April 29th, 2008

Book Cover

Stroke of midnight -

Though the photo may look like an eye, it is the inside of the Point Loma Lighthouse, a photo taken by Alan.  I am in love with how it makes me feel.

It is now after midnight.  I spent the day once again on Breast Stroke, going through it again, incorporating some suggested changes.

I am tired and ready for bed.   May all dreams be joyous and light.
Book Cover

A New Day!

Can one read the news and put on a happy face?  I did read that students from my local elementary school released ladybugs into the air yesterday.  That is promising amidst all the anger and differences.   So, now, Clinton, too, says we should cut the gas tax for the summer.  Are people really that short-sighted?  It will save the average consumer $30.00 and this one issue may hand it to Clinton, she who voted for the war and speaks in a war-like manner.   How she manages to portray herself as blue collar is mind-boggling to me, but it seems she is.     I continue to think the Republicans are giving the Democrats the weakest candidate so they can slam it in and bring in McCain, and if people fall for it, then we could say we get what we deserve, except the country is so diverse now.  Who can appeal to all?    I find it discouraging.

Also, it seems the budget deficit in CA is twice what it was thought to be.  Chinese students are angry at being judged on Tibet.  They have been propagandized to believe Tibet does belong to China.  On the other hand, they are absolutely correct that if we don't like it, why are we living on their goods and money.    Ah, big breath!   It is a day to find  peace within and live there. That is the place to begin.

Also, according to Ode Magazine, the U.S. is  not in the top ten countries of those who read the most.  Perhaps that is part of the problem.    India is the highest with the average weekly hours per person being 10.7.   I'm not sure how the statistic is determined, whether it includes books and magazines, and online reading, but Thailand is next with 9.4, China, 8.0, Philippines, 7.6, Egypt, 7.5, Czech Republic, 7.4, Russia, 7.1, Sweden, 6.9, France, 6.9 and Hungary 6.8.

Read something today.  We need to get our numbers up.   I'm happy to do my part!

It is a great world and day.  Listen to Louis Armstrong.   Sing.   Sing your own song, loudly and clearly.  It is a good time to air our lungs and give them something joyful to do, besides close in terror at the news.   Rejoice.  Sing!   Shake a leaf and enjoy the exchange in air.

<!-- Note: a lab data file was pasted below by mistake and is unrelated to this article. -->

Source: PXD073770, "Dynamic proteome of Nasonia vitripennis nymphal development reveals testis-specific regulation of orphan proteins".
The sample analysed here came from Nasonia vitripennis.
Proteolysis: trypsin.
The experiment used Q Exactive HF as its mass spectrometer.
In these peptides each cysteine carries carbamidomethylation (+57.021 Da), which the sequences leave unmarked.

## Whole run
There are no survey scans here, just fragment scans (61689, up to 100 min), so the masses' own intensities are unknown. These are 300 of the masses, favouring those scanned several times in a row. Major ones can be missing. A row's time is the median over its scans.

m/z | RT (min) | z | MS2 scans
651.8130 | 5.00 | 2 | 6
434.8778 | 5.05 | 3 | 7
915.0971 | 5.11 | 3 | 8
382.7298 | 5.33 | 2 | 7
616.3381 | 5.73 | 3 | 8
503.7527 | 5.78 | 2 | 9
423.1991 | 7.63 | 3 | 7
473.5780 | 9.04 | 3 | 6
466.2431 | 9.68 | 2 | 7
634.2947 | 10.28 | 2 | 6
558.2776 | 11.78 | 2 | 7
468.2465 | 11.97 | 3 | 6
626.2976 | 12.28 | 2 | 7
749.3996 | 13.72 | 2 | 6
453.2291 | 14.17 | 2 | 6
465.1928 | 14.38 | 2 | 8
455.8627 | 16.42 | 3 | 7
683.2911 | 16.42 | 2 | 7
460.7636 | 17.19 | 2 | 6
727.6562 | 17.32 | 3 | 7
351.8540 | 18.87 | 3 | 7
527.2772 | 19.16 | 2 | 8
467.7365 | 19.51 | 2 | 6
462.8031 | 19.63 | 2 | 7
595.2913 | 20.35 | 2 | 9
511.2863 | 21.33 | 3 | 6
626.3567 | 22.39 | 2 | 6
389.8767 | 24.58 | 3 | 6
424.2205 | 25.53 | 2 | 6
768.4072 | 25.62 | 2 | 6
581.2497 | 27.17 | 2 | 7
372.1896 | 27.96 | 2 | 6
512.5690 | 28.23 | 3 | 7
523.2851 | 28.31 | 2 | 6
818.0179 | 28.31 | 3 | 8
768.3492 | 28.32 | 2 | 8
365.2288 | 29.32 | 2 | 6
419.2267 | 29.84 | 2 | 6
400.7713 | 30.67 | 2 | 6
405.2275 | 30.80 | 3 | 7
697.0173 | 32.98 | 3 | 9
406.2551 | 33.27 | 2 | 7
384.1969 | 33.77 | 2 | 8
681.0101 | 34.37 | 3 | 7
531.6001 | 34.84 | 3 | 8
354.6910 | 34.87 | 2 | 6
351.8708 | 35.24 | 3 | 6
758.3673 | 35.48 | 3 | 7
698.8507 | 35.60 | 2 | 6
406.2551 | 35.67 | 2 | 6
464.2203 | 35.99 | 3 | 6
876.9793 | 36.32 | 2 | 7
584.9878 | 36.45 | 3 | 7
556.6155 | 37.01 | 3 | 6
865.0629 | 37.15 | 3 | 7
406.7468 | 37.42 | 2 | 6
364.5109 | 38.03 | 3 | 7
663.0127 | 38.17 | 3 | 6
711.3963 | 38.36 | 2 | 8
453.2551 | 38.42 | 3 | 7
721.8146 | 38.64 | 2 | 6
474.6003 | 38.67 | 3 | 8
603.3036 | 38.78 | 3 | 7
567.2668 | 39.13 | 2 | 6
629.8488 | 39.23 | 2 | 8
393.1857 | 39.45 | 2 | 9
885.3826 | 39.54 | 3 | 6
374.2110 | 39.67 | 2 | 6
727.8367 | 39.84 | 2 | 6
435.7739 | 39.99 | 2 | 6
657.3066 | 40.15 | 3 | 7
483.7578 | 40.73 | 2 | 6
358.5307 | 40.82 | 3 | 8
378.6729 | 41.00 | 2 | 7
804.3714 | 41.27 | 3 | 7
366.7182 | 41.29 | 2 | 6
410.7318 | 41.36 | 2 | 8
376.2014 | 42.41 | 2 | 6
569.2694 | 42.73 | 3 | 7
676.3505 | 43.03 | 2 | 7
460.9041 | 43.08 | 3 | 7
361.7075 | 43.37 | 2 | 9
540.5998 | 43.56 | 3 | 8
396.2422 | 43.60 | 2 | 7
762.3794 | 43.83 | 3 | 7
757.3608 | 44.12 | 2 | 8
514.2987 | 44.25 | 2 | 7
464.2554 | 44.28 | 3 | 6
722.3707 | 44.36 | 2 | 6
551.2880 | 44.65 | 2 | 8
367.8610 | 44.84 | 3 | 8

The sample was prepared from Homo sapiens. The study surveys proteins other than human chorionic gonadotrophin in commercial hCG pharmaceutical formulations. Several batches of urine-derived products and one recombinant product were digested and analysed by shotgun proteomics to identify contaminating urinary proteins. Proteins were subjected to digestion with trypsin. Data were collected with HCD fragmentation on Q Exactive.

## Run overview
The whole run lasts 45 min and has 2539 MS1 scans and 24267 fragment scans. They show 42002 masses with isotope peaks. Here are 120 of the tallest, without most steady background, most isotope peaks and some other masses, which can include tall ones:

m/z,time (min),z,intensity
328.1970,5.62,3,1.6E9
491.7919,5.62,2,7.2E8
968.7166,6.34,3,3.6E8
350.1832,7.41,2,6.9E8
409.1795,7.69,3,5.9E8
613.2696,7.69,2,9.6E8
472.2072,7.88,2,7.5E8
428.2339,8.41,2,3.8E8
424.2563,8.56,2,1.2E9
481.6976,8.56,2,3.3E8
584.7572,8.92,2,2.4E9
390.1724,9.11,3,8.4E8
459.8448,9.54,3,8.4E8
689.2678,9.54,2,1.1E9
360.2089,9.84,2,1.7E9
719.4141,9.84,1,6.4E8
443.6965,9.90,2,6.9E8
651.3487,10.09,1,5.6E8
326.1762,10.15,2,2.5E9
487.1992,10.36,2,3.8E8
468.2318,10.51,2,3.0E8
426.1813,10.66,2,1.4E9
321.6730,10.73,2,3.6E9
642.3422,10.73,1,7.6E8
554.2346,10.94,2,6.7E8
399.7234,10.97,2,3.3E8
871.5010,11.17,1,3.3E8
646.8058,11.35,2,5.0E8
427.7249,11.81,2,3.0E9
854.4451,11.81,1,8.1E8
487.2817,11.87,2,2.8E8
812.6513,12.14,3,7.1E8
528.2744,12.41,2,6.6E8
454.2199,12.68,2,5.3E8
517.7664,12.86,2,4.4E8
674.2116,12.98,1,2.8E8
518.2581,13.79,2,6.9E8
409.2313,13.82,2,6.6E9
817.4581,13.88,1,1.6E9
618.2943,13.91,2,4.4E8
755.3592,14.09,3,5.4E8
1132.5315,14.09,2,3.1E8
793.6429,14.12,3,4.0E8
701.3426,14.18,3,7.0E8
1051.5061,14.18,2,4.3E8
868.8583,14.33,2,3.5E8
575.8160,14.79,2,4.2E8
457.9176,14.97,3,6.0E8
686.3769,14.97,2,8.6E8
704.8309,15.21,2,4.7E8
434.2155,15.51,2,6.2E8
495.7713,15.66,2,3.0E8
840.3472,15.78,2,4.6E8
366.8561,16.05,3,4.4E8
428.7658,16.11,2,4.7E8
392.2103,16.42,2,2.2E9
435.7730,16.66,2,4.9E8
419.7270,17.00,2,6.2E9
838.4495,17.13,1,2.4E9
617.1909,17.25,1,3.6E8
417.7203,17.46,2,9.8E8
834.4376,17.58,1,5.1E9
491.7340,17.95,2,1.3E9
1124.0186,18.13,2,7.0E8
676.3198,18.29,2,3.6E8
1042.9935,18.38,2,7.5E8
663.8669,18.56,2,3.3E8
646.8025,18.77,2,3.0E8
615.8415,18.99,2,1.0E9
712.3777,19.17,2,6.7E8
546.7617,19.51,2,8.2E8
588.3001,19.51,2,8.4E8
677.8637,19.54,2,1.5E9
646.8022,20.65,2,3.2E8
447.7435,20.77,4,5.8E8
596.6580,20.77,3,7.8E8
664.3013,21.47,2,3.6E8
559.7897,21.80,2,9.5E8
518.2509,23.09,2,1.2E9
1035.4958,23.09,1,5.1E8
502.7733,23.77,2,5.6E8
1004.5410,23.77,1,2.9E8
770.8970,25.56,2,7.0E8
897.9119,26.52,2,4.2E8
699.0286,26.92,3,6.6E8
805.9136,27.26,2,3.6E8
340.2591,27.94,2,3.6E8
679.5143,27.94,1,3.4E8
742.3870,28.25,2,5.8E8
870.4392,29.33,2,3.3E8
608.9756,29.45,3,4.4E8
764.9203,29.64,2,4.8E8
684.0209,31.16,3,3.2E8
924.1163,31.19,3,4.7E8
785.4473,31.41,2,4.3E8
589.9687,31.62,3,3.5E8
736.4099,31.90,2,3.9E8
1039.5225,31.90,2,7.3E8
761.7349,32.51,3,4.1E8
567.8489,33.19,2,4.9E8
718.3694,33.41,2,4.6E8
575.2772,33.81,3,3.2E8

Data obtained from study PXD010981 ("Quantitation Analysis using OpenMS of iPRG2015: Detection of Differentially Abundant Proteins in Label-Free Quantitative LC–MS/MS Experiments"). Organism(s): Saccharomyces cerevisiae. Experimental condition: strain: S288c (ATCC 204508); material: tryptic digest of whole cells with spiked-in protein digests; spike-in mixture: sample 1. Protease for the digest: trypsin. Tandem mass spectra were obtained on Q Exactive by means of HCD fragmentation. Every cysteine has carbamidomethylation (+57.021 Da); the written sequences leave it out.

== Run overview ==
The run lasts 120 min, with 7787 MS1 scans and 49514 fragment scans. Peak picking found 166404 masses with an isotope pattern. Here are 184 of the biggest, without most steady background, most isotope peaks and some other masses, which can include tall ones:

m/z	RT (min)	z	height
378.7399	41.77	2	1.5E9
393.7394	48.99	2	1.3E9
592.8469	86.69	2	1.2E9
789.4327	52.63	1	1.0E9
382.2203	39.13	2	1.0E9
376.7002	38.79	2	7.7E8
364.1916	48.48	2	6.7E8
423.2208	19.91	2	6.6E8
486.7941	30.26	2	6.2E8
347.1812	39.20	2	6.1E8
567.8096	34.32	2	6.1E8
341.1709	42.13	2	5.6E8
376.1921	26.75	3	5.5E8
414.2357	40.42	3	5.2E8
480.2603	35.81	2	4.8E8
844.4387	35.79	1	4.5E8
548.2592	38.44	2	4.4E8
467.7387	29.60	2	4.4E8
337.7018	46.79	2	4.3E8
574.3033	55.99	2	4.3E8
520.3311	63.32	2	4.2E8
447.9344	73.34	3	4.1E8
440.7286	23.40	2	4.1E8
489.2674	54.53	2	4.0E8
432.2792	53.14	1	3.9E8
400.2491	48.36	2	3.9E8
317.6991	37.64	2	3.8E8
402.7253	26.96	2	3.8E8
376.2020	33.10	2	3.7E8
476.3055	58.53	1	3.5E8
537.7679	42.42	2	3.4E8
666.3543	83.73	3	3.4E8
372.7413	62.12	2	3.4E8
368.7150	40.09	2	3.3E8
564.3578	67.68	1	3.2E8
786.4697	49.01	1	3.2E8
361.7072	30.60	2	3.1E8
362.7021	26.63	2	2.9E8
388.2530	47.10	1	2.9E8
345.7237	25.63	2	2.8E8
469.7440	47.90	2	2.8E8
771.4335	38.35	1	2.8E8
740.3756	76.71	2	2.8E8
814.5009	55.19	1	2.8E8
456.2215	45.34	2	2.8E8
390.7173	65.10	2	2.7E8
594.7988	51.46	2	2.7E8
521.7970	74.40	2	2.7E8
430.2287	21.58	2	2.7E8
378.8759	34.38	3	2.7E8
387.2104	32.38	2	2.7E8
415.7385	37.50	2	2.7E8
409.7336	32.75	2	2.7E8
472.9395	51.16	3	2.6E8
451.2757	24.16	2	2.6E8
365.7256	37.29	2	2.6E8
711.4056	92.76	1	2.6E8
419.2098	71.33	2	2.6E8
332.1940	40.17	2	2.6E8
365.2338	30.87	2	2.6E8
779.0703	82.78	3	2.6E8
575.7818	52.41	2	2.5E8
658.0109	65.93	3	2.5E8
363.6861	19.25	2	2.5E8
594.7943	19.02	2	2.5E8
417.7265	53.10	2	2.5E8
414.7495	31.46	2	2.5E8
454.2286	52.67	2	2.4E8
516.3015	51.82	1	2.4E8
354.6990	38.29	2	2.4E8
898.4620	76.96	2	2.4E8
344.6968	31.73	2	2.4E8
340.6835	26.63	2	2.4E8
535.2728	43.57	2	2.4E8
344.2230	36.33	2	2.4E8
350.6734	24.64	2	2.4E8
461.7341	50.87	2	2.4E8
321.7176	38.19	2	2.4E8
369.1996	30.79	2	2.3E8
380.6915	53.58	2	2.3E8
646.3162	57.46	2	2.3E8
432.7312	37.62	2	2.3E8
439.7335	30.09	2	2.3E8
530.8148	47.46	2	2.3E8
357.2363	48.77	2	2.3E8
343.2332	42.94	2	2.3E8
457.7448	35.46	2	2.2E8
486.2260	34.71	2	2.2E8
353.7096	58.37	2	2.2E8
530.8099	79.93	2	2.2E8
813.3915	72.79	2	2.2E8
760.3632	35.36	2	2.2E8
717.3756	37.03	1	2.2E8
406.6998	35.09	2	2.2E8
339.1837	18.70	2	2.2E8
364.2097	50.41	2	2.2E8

niki de saint phalle - real

Simple -

When we let go of our battles and open our heart to things as they are, then we come to rest in the present moment. This is the beginning and the end of spiritual practice.

- Jack Kornfield

gentle waterfall

Heron Dance and Rod MacIver -

Here is Rod MacIver talking about the stamina, intensity, and loyalty of beavers.

Lately I’ve been walking down to the beaver flow near my cabin just as the sun is setting behind a nearby hill. It takes about fifteen minutes to walk down there. No matter how quiet I am, the beavers see me approach. I bring my Black Lab, Nemo, with me, and we find a fallen tree about six feet from the water’s edge to sit on and enjoy the evening.

Before they got used to me, as I approached, the beavers would start swimming around in circles and whacking their tails on the surface of the water. After a few days of that, they seemed to get comfortable with us sitting beside their pond. One of the adults—there are two large beaver lodges on this particular pond—would swim towards me, careful to keep a large tree between us. I couldn't see the animal itself unless I peeked around the tree, although I could see the circles of wake created as the beaver swam through the water. Everything is fine unless Nemo steps into the water. If he does that, bedlam breaks out. Tails start whacking all over the pond and a few seconds later, there are no beavers to be seen.

Beavers have been known to swim as far as half a mile underwater. They can hold their breath for twelve to fifteen minutes, and they have transparent eyelids which protect their eyes when under water. Like birds and reptiles, beavers have a single lower body opening that accommodates their urination, bowels and reproductive organs. This opening also contains castor glands that secrete an oil used for waterproofing their fur, marking territory and attracting mates. Most beavers are monogamous and mate for life.

Beavers make ponds out of streams and dead trees out of living ones, and in the process create havens for everything from Northern Harriers to wood-eating insects to salamanders to river otters. Basically they create highly diverse little ecosystems.

The thing that has always amazed me most about beavers is their practice of setting off across long distances—distances that sometimes include ranges of hills—looking for new ponds when the pond that they grew up on becomes over-populated. That is a feat of courage—to set off at a waddle pace, more or less defenseless, through hostile territory, with no idea if a pond or river is a mile away or fifty miles away. Being the water creatures they are, maybe they do have some way of sensing water. Or maybe they just know if they walk uphill long enough, sooner or later they will start going downhill, and sooner or later when headed downhill, water is found. In that way, they colonized most of forested North America.